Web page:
Monday, December 3, 2012

The Promissory Notes and the Deficit

The impact of the €30.6 billion of Promissory Notes provided to Anglo and INBS, now merged as the IBRC, on the public finances is massive, but is often misstated.  Over the weekend Stephen Donnelly wrote:

Over the course of 2010, the Fianna Fail Government invented a loan from the people of Ireland to Anglo and INBS. They essentially wrote a €31bn IOU, promising to pay it to the bank and building society over the following 20 years. In 2013, we are due to make our third payment on this, of €3.1bn.

But it gets worse. Now that we 'owe' them this €31bn, we must also pay them interest. This amounts to an additional €17bn over the 20 years. In 2013, the interest payment is €1.9bn. So contained in the 2013 forecasts is a payment of €5bn to Anglo and Irish Nationwide – two dead casinos, both under investigation on numerous fronts.

It is expected that Ireland will have a general government deficit of €12.6 billion, a €0.8 billion reduction on 2012.  In an earlier paragraph it is claimed that the 2013 deficit should actually be €15.7 billion.

It is true that the headline figure looked at by the troika will fall by about €800m. But due to some accounting wizardry, a full €3.1bn of the €5bn to be paid to IBRC isn't included. When you add that in, the deficit will in fact grow, by a whopping €2.3bn.

As discussed below this is a mis-interpretation of the impact of the Promissory Notes on the deficit.

The recapitalisation of Anglo/INBS in 2010 could only be achieved with the transfer of an asset to the banks to support their balance sheet.  The government didn’t have €30 billion of cash lying around, had little potential to borrow it, so an asset was created for the banks.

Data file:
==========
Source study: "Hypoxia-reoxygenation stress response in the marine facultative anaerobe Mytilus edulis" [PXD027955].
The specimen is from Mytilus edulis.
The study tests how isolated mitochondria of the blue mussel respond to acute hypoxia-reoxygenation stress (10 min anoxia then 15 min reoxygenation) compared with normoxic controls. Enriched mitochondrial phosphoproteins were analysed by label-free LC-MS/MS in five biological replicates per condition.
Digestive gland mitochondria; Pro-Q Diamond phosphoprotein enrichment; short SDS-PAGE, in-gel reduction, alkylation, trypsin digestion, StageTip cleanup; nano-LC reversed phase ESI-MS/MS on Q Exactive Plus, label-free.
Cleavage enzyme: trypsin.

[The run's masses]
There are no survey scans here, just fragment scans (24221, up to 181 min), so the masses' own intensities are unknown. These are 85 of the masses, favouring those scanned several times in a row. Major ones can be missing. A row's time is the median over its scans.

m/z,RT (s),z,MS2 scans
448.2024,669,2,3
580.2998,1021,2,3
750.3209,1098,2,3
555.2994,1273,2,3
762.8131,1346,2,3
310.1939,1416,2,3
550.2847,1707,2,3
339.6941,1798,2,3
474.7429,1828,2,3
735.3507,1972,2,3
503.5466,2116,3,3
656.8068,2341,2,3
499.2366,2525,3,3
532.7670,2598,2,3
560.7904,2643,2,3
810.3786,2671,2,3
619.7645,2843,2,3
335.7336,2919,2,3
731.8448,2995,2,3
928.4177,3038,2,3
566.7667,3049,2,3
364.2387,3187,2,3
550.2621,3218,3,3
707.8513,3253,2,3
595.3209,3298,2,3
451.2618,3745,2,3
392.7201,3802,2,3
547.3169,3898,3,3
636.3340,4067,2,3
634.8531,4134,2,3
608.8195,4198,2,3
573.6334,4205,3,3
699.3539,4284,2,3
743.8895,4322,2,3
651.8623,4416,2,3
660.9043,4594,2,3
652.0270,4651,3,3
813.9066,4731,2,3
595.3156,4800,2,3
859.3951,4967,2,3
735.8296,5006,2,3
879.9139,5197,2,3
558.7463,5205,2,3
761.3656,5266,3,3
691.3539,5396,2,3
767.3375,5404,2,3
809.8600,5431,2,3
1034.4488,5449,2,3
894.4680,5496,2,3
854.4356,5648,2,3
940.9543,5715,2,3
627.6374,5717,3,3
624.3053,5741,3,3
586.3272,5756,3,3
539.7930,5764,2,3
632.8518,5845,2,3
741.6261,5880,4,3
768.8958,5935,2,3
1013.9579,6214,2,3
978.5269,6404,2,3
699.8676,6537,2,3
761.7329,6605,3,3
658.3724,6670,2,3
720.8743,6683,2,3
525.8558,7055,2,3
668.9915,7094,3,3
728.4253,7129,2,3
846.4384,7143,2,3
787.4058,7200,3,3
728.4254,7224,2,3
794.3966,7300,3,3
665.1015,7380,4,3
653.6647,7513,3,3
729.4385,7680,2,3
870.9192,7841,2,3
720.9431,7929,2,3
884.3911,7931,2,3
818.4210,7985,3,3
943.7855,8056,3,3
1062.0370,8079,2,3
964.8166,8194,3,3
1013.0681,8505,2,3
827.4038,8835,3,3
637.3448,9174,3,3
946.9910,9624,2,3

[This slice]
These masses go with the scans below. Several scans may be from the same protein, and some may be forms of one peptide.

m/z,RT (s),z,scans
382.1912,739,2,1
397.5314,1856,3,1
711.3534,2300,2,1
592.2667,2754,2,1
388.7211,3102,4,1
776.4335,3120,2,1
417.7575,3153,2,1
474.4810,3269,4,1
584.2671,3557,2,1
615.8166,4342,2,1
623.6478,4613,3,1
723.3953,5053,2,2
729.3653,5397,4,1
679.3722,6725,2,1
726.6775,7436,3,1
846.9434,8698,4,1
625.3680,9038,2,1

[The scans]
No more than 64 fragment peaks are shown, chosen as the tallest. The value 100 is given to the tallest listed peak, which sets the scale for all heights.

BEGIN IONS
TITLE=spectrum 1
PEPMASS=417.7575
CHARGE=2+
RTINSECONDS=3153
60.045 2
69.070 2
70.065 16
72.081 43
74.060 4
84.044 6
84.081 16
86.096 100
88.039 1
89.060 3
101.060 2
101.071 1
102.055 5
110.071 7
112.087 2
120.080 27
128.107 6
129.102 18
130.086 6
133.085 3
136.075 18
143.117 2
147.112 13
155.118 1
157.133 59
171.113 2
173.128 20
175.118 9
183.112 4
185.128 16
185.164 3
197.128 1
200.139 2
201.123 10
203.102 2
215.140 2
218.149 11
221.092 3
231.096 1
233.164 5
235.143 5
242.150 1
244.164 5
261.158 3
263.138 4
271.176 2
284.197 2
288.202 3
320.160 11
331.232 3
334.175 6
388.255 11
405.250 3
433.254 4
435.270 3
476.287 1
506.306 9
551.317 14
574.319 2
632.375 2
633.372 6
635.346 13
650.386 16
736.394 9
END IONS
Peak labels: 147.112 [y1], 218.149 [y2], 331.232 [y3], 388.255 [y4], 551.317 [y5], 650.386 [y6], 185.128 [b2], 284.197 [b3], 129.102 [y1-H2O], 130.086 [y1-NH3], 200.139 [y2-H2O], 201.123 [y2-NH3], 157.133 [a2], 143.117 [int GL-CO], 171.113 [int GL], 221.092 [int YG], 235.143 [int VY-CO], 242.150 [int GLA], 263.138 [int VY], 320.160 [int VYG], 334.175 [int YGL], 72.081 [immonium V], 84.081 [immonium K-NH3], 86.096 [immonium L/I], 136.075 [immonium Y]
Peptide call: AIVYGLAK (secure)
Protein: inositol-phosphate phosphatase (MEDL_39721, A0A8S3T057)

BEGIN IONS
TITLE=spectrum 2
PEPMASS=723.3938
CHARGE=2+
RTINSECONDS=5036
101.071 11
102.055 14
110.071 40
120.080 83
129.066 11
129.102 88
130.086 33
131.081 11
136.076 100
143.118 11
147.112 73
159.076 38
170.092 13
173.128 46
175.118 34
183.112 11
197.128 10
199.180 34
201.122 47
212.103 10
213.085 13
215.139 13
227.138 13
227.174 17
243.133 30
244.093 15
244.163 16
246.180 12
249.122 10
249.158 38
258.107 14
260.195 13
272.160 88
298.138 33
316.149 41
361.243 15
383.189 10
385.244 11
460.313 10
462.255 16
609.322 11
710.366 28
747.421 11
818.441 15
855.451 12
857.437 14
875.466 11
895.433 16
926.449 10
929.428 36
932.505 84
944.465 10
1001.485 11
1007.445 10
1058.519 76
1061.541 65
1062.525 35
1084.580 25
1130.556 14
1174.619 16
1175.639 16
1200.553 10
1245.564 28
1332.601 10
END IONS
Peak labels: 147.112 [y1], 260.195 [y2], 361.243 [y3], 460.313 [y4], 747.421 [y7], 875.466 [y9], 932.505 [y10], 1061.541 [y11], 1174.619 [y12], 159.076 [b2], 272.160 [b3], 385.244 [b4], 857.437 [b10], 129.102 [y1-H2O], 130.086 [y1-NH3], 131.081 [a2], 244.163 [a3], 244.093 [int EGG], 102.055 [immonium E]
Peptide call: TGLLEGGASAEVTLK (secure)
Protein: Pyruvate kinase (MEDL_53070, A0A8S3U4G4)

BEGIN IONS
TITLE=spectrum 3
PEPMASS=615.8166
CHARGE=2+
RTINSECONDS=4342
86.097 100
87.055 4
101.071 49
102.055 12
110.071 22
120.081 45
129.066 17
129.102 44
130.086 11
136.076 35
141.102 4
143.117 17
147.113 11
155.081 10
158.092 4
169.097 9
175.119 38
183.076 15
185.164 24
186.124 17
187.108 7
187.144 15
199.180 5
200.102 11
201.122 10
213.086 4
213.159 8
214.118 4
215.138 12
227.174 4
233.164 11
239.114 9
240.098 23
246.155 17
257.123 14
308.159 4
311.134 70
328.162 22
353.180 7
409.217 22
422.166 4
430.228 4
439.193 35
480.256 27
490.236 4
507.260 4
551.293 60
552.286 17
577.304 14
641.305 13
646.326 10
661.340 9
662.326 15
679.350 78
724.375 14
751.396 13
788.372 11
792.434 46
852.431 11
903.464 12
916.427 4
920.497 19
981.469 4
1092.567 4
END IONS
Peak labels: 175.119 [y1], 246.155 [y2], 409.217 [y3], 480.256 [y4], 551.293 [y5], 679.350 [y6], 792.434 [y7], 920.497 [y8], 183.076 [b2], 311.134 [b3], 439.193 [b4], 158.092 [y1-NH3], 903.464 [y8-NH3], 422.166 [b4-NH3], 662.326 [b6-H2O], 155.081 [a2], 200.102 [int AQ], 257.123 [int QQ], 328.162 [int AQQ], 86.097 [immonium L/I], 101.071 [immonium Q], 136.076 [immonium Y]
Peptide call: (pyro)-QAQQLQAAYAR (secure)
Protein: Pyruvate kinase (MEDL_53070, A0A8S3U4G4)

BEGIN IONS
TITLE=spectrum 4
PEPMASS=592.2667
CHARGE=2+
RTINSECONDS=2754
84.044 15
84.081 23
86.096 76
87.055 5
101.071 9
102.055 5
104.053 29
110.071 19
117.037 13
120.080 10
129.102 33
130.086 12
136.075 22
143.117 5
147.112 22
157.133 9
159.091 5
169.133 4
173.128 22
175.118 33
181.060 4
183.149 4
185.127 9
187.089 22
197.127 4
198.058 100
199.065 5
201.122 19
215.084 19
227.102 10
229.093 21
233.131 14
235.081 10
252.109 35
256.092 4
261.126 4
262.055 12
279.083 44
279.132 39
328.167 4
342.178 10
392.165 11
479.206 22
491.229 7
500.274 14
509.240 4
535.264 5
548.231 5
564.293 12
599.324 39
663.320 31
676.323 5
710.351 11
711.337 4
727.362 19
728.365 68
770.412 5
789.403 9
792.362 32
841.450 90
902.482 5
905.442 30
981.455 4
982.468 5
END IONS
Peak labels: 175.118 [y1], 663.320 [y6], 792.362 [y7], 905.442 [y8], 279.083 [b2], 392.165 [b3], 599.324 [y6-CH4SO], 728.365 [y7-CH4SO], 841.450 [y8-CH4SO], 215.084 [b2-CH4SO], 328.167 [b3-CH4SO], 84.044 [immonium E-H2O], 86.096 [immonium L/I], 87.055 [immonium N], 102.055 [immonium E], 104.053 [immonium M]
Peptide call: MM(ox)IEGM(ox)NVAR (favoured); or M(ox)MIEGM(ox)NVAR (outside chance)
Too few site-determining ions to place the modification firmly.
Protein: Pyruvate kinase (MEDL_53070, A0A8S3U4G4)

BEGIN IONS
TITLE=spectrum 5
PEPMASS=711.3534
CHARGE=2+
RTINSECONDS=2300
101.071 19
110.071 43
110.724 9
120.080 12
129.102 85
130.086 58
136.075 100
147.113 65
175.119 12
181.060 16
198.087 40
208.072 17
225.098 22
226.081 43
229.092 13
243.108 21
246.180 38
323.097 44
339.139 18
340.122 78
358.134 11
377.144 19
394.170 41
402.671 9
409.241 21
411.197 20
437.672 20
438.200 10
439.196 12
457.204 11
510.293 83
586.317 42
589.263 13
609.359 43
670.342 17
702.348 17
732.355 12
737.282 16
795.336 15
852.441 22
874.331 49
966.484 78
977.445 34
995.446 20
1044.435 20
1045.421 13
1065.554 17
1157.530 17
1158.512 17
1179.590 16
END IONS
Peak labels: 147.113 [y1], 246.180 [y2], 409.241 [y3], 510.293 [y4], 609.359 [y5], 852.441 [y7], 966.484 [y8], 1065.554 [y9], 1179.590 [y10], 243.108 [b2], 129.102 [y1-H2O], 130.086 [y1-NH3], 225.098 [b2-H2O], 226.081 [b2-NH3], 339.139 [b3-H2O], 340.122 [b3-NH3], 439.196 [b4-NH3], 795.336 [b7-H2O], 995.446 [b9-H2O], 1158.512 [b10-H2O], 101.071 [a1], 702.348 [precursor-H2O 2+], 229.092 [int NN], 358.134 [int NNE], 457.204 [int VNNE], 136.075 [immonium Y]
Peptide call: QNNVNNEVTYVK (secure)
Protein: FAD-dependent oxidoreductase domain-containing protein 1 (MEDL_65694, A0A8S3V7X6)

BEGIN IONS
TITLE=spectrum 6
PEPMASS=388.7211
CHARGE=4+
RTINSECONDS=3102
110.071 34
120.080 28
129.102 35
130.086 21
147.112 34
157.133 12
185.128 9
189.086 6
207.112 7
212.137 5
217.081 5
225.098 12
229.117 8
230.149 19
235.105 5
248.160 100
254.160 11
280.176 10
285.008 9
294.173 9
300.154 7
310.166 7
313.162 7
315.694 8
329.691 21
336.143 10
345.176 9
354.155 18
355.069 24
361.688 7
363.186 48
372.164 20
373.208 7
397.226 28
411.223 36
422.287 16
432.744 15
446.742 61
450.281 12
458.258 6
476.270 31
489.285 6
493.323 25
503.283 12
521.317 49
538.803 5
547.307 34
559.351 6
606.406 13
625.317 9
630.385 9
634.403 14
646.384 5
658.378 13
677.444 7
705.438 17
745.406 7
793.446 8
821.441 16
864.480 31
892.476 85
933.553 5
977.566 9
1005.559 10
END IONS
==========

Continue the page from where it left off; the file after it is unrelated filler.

The Promissory Notes are recorded as a loan asset on their balance sheets.  The repayment of the Promissory Notes is the repayment of this loan from Anglo/INBS to the state. However, unlike typical loans the in this instance the borrower (the state) is repaying a loan without receiving any of the money in the first place.

By viewing the Notes as a loan from Anglo/INBS to the state it is easier to see that the repayment of the Notes do not increase public debt.  If the repayments are made from current resources the level of debt will fall; if the repayment is made with borrowed money the level of debt is unchanged.  The latter is definitely the case.

For 2012, Ireland will have a general government deficit of around €13.4 billion.  The impact of the Promissory Notes on this is nil.  The annual €3.1 billion payment was made at the end of March (a government bond was issued to BOI to get the cash from them).  This simply swapped one form a debt (the loan liability to IBRC) for another form of debt (the bond liability to BOI).

The capital amount of the Promissory Notes was recorded in full in the 2010 general government deficit when Ireland ‘borrowed’ the money from Anglo/INBS.

As the Promissory Notes are a loan the value of the asset on the balance sheet must reflect the value of the loan.  A €31 billion loan to be repaid over 20 years would not be worth €31 billion if there was no interest on the loan.  The book value of a €31 billion zero-interest loan would not have been sufficient to recapitalise these bust banks.  They needed an asset worth €31 billion so an appropriate interest rate had to be applied to the loan.

As the money was being ‘lent’ to the government over a long period the interest rate chosen was the equivalent-term government bond yield from the secondary market on the day the Promissory Notes were issued.  Here are the rates on the four tranches.

As can be seen the interest charged on the loan in 2011 and 2012 was zero.  There was an ‘interest holiday’ built into the loan for those years for some reason (probably to improve the aesthetics of the annual deficits).  There is a higher coupon from 2013 on to make up the shortfall generated by this interest holiday.

Interest will resume being charged on the loan from the first of January.  In 2013 the interest bill on the Promissory Notes will be around €1.9 billion.  However, it is important to note that this is accrued interest and is added to the capital amount of the loan rather than being paid.

The annual €3.1 billion payment does not change because of the end of interest holiday.  This is still made and the current structure is that this will be paid each year up to 2023.  What changes is the reduction in the capital amount effected by the payment as some of this is consumed by the interest.  This is shown in the following table.

Promissory Notes Payments